Weeknight Dinners

Bob’s Famous Meatloaf

Bob's Famous Meatloaf

The other night my husband requested meatloaf for dinner, I decided to go with a recipe my dad used to make when I was kid. When I was younger, meatloaf was pretty much a weeknight dinner staple in our home. Most likely because my father, who was a stay-at-home dad took much pride in making this meal. I am not entirely sure where this recipe developed, but he would share it with anyone who would listen (I wonder where I get that from?). There might even be some PTA moms out there that used this recipe. He would even joke around and make a “Bob” face on it, like literally making a mustache, nose and eyes out of onions. I’m kind of sad that I couldn’t perfect this recipe before he passed, but I didn’t find his stash of recipe cards until after the fact.

IMG_8168

I considered tweaking the recipe a bit, with more fresh ingredients, but I think that would take away from the integrity of the meal. My dad made this recipe during a time when what to make for dinner was more simple. Eating organic, natural or grass fed beef wasn’t a big thing. This recipe is a very straightforward, comforting, weeknight dinner, with no frills at all, well unless you want to make a “Bob” face on the loaf. My memory is a bit foggy, but I think once he even tried to mold the beef into a swan.

All you need is 9 ingredients, including salt and pepper. Of these 9 ingredients, most likely you have 7 of them already in you pantry. All you need to do is combine them in a bowl, mold into a loaf or any shape you prefer and pop it in the oven, about an hour later, dinner is served. The secret ingredient, which you don’t see too often in meatloaf recipes, is sour cream. I was a bit skeptical at first using sour cream, but it really does make the dish. The loaf comes out incredibly moist and the outside is crisp, all the things you look for in a good meatloaf.

Processed with VSCO with a4 preset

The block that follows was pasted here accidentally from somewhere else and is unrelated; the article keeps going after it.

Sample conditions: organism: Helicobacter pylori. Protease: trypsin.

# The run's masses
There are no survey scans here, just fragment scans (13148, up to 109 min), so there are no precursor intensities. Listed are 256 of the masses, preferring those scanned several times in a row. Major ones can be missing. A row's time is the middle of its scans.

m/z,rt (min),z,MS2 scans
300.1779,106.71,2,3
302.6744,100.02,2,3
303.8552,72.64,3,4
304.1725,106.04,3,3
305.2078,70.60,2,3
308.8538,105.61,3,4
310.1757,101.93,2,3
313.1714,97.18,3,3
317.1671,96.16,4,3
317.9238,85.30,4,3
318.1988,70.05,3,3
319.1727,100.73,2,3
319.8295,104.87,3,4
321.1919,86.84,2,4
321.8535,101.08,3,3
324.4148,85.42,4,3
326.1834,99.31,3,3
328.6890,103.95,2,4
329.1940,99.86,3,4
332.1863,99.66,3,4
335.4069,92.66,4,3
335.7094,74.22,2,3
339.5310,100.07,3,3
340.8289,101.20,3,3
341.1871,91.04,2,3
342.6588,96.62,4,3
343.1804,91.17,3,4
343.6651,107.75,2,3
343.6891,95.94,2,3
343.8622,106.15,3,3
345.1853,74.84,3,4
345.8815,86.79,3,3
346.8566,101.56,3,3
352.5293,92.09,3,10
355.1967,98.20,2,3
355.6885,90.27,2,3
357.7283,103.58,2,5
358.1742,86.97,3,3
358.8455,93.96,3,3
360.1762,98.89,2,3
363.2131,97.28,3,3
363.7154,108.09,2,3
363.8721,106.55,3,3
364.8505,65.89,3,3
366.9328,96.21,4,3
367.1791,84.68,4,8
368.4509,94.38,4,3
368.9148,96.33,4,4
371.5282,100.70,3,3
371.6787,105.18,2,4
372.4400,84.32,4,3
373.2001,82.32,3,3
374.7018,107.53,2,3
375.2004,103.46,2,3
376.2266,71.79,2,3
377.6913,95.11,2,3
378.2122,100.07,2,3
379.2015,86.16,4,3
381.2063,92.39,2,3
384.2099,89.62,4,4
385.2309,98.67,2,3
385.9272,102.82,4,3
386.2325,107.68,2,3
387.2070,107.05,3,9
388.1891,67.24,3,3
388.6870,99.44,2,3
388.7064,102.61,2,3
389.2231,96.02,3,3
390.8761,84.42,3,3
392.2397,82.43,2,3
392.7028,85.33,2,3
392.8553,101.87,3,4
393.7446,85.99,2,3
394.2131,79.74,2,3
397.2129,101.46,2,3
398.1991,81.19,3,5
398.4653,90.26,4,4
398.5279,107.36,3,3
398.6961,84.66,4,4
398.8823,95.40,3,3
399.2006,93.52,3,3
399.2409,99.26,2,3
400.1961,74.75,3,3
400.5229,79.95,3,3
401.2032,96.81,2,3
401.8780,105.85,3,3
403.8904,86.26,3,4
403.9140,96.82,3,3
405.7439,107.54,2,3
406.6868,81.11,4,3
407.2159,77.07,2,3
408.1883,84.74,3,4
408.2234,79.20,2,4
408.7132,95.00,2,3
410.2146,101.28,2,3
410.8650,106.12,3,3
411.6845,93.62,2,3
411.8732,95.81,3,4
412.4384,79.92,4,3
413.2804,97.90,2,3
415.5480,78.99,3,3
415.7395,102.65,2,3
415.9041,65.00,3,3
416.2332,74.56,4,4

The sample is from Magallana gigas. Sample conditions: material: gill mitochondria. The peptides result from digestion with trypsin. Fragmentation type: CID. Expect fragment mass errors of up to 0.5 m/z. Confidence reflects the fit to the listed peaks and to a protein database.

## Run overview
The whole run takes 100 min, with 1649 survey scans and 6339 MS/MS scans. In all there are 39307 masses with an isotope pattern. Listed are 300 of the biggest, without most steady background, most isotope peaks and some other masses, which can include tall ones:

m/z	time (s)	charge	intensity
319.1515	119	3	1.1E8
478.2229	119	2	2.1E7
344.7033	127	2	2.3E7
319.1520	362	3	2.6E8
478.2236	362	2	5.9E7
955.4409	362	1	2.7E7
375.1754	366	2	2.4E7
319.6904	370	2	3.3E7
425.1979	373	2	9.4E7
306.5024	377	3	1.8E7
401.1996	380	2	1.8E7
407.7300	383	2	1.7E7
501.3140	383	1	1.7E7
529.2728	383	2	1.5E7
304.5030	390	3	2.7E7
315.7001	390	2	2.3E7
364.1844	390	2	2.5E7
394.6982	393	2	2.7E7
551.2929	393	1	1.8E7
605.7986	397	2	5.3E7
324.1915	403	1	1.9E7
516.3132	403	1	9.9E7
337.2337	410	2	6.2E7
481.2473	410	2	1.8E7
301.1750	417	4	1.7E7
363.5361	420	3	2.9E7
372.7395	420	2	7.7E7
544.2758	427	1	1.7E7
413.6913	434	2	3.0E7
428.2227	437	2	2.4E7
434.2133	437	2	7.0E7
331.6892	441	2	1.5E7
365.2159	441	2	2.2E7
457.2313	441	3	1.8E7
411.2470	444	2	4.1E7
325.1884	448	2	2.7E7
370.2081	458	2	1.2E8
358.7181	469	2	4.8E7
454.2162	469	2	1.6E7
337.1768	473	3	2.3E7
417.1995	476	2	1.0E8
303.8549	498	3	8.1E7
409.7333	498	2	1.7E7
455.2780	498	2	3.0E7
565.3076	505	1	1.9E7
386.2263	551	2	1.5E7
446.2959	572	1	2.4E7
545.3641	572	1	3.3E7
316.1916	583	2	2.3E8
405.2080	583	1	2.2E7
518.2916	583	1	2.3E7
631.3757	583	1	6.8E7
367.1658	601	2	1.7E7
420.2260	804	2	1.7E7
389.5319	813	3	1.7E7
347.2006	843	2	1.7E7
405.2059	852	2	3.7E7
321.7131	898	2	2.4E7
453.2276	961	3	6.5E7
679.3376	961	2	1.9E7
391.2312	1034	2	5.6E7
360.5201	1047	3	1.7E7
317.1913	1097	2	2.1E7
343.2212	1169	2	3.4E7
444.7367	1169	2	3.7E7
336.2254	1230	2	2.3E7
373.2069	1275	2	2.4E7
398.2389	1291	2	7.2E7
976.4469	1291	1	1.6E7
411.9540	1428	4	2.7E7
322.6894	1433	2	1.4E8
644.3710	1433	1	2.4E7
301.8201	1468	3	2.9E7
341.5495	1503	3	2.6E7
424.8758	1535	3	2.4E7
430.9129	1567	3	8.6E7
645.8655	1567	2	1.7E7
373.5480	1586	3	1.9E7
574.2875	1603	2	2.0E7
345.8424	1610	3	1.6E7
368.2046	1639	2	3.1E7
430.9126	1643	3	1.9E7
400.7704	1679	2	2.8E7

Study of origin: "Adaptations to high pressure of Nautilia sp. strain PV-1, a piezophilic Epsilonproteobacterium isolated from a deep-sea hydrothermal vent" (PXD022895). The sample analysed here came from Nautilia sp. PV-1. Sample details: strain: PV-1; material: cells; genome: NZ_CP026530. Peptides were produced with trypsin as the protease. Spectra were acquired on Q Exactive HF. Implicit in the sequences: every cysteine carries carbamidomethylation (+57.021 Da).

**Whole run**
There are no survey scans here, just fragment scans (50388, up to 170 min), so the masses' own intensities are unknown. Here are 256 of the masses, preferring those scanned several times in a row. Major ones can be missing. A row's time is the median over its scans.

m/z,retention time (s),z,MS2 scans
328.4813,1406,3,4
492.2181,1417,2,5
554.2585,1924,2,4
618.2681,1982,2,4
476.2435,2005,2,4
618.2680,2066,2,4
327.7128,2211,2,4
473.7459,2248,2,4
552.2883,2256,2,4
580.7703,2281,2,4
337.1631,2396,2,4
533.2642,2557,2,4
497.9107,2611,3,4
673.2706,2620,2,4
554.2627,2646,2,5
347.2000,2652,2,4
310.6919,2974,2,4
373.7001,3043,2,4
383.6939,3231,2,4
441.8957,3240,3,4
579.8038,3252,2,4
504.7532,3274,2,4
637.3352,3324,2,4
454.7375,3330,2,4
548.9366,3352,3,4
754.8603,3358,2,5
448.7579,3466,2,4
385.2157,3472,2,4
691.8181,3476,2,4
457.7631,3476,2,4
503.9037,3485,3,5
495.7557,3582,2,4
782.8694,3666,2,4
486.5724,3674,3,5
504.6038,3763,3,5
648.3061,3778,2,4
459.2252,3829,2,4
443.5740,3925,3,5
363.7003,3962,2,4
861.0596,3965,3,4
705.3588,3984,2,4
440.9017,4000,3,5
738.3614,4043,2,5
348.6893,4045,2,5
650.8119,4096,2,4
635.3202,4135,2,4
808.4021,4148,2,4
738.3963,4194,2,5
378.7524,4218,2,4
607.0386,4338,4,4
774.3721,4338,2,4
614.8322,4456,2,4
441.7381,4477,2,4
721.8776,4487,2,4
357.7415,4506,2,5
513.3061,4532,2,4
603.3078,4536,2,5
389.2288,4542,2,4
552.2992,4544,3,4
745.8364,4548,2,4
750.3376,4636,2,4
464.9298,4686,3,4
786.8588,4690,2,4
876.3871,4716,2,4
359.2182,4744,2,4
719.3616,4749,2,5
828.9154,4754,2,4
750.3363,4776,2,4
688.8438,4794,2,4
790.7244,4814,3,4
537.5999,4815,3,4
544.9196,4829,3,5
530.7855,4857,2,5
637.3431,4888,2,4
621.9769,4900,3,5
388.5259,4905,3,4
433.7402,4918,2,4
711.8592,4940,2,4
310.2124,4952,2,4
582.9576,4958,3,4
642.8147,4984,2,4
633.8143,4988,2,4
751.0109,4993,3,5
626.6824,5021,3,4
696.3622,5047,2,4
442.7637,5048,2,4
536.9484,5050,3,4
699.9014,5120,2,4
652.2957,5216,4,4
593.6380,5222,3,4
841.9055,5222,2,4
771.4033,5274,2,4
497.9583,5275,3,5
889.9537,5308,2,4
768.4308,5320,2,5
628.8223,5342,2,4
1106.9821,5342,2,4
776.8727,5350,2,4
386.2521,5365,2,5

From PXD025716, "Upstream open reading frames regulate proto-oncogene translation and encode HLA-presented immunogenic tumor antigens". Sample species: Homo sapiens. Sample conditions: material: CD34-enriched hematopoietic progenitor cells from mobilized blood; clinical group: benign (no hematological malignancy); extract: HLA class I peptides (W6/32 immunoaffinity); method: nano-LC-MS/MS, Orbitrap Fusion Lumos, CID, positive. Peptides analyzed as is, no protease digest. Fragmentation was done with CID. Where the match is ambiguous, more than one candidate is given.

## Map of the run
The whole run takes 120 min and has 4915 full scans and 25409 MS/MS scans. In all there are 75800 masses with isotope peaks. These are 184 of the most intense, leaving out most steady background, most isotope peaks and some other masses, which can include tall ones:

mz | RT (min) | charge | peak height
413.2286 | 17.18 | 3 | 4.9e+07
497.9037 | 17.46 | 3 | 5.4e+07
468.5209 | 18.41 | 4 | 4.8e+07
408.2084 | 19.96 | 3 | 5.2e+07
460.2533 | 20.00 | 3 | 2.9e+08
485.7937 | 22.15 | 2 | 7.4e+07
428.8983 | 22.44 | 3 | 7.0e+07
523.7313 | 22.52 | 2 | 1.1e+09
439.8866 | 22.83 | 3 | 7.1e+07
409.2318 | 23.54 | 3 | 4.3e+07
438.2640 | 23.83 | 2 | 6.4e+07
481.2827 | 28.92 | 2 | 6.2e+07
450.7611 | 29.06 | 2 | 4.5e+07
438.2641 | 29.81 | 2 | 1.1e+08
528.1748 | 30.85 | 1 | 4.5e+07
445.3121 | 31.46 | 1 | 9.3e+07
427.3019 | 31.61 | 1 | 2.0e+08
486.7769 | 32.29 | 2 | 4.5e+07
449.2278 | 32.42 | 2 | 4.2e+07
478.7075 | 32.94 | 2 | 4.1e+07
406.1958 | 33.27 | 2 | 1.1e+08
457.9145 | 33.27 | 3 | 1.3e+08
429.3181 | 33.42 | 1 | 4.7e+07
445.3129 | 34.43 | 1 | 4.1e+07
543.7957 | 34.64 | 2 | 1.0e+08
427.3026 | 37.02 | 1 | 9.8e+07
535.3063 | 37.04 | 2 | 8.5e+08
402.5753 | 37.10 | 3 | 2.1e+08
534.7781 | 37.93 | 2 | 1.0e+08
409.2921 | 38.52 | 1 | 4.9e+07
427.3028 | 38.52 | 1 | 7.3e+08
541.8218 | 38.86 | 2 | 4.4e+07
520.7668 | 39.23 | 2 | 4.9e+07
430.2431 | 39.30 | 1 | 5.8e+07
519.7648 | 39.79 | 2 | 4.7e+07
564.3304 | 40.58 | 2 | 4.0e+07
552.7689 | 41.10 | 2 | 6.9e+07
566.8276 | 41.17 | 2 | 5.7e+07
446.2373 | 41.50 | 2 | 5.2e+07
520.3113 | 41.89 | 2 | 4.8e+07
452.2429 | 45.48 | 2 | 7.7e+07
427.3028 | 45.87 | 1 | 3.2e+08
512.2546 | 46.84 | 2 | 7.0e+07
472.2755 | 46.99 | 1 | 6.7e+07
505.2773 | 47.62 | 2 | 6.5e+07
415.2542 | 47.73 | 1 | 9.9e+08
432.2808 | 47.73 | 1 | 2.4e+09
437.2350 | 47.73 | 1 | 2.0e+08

All the ingredients in the bowl…How easy is that?

After about an hour in a 350℉ oven and when the loaf reaches an internal temperature of 160℉, dinner is served! A classic side item that my dad made with this meatloaf, which I didn’t end up making this particular night, because my husband wanted mashed potatoes (I hate mashed potatoes) is a modified version of Lipton onion-roasted potatoes. I included that recipe below, but really there is no right or wrong side to go with this meal. I hope your family enjoys this dinner as much as I did, when I was a kid.

IMG_8182

Bob’s Famous Meatloaf
Serves 4

1.5 pounds ground beef, 80% lean
1 cup panko bread crumbs
1 egg, lightly beaten
1/2 teaspoon onion powder
1/2 teaspoon garlic powder
1 teaspoon kosher salt
1/2 teaspoon black pepper
1 tablespoon Worcestershire sauce
1 cup sour cream, regular or light

Preheat the oven to 350℉. Combine all the ingredients in a large bowl. Form into a loaf and place on a sheet pan lined with non-stick foil or regular foil that is lightly greased. Bake for 1 hour or until the internal temperature is 160℉. Serve with your favorite side(s) or Onion-Roasted Potatoes (recipe below). If you are making the onion-roasted potatoes, you can just add them around the meatloaf to roast.

Onion-Roasted Potatoes
serves 4

1 envelope Lipton Onion Soup Mix
2 pounds all-purpose potatoes, cut into large chunks (about 4 potatoes)
1/3 cup olive oil
1/4 yellow onion, thinly sliced

Preheat oven to 425℉. Combine all ingredients in a large ziplock bag. Place in a baking or roasting pan. Bake, stirring occasionally, until potatoes are tender and golden brown, about 35 to 45 minutes.
adapted from Lipton Onion-Roasted Potatoes

 

Advertisements

Leave a Reply

Fill in your details below or click an icon to log in:

WordPress.com Logo

You are commenting using your WordPress.com account. Log Out / Change )

Twitter picture

You are commenting using your Twitter account. Log Out / Change )

Facebook photo

You are commenting using your Facebook account. Log Out / Change )

Google+ photo

You are commenting using your Google+ account. Log Out / Change )

Connecting to %s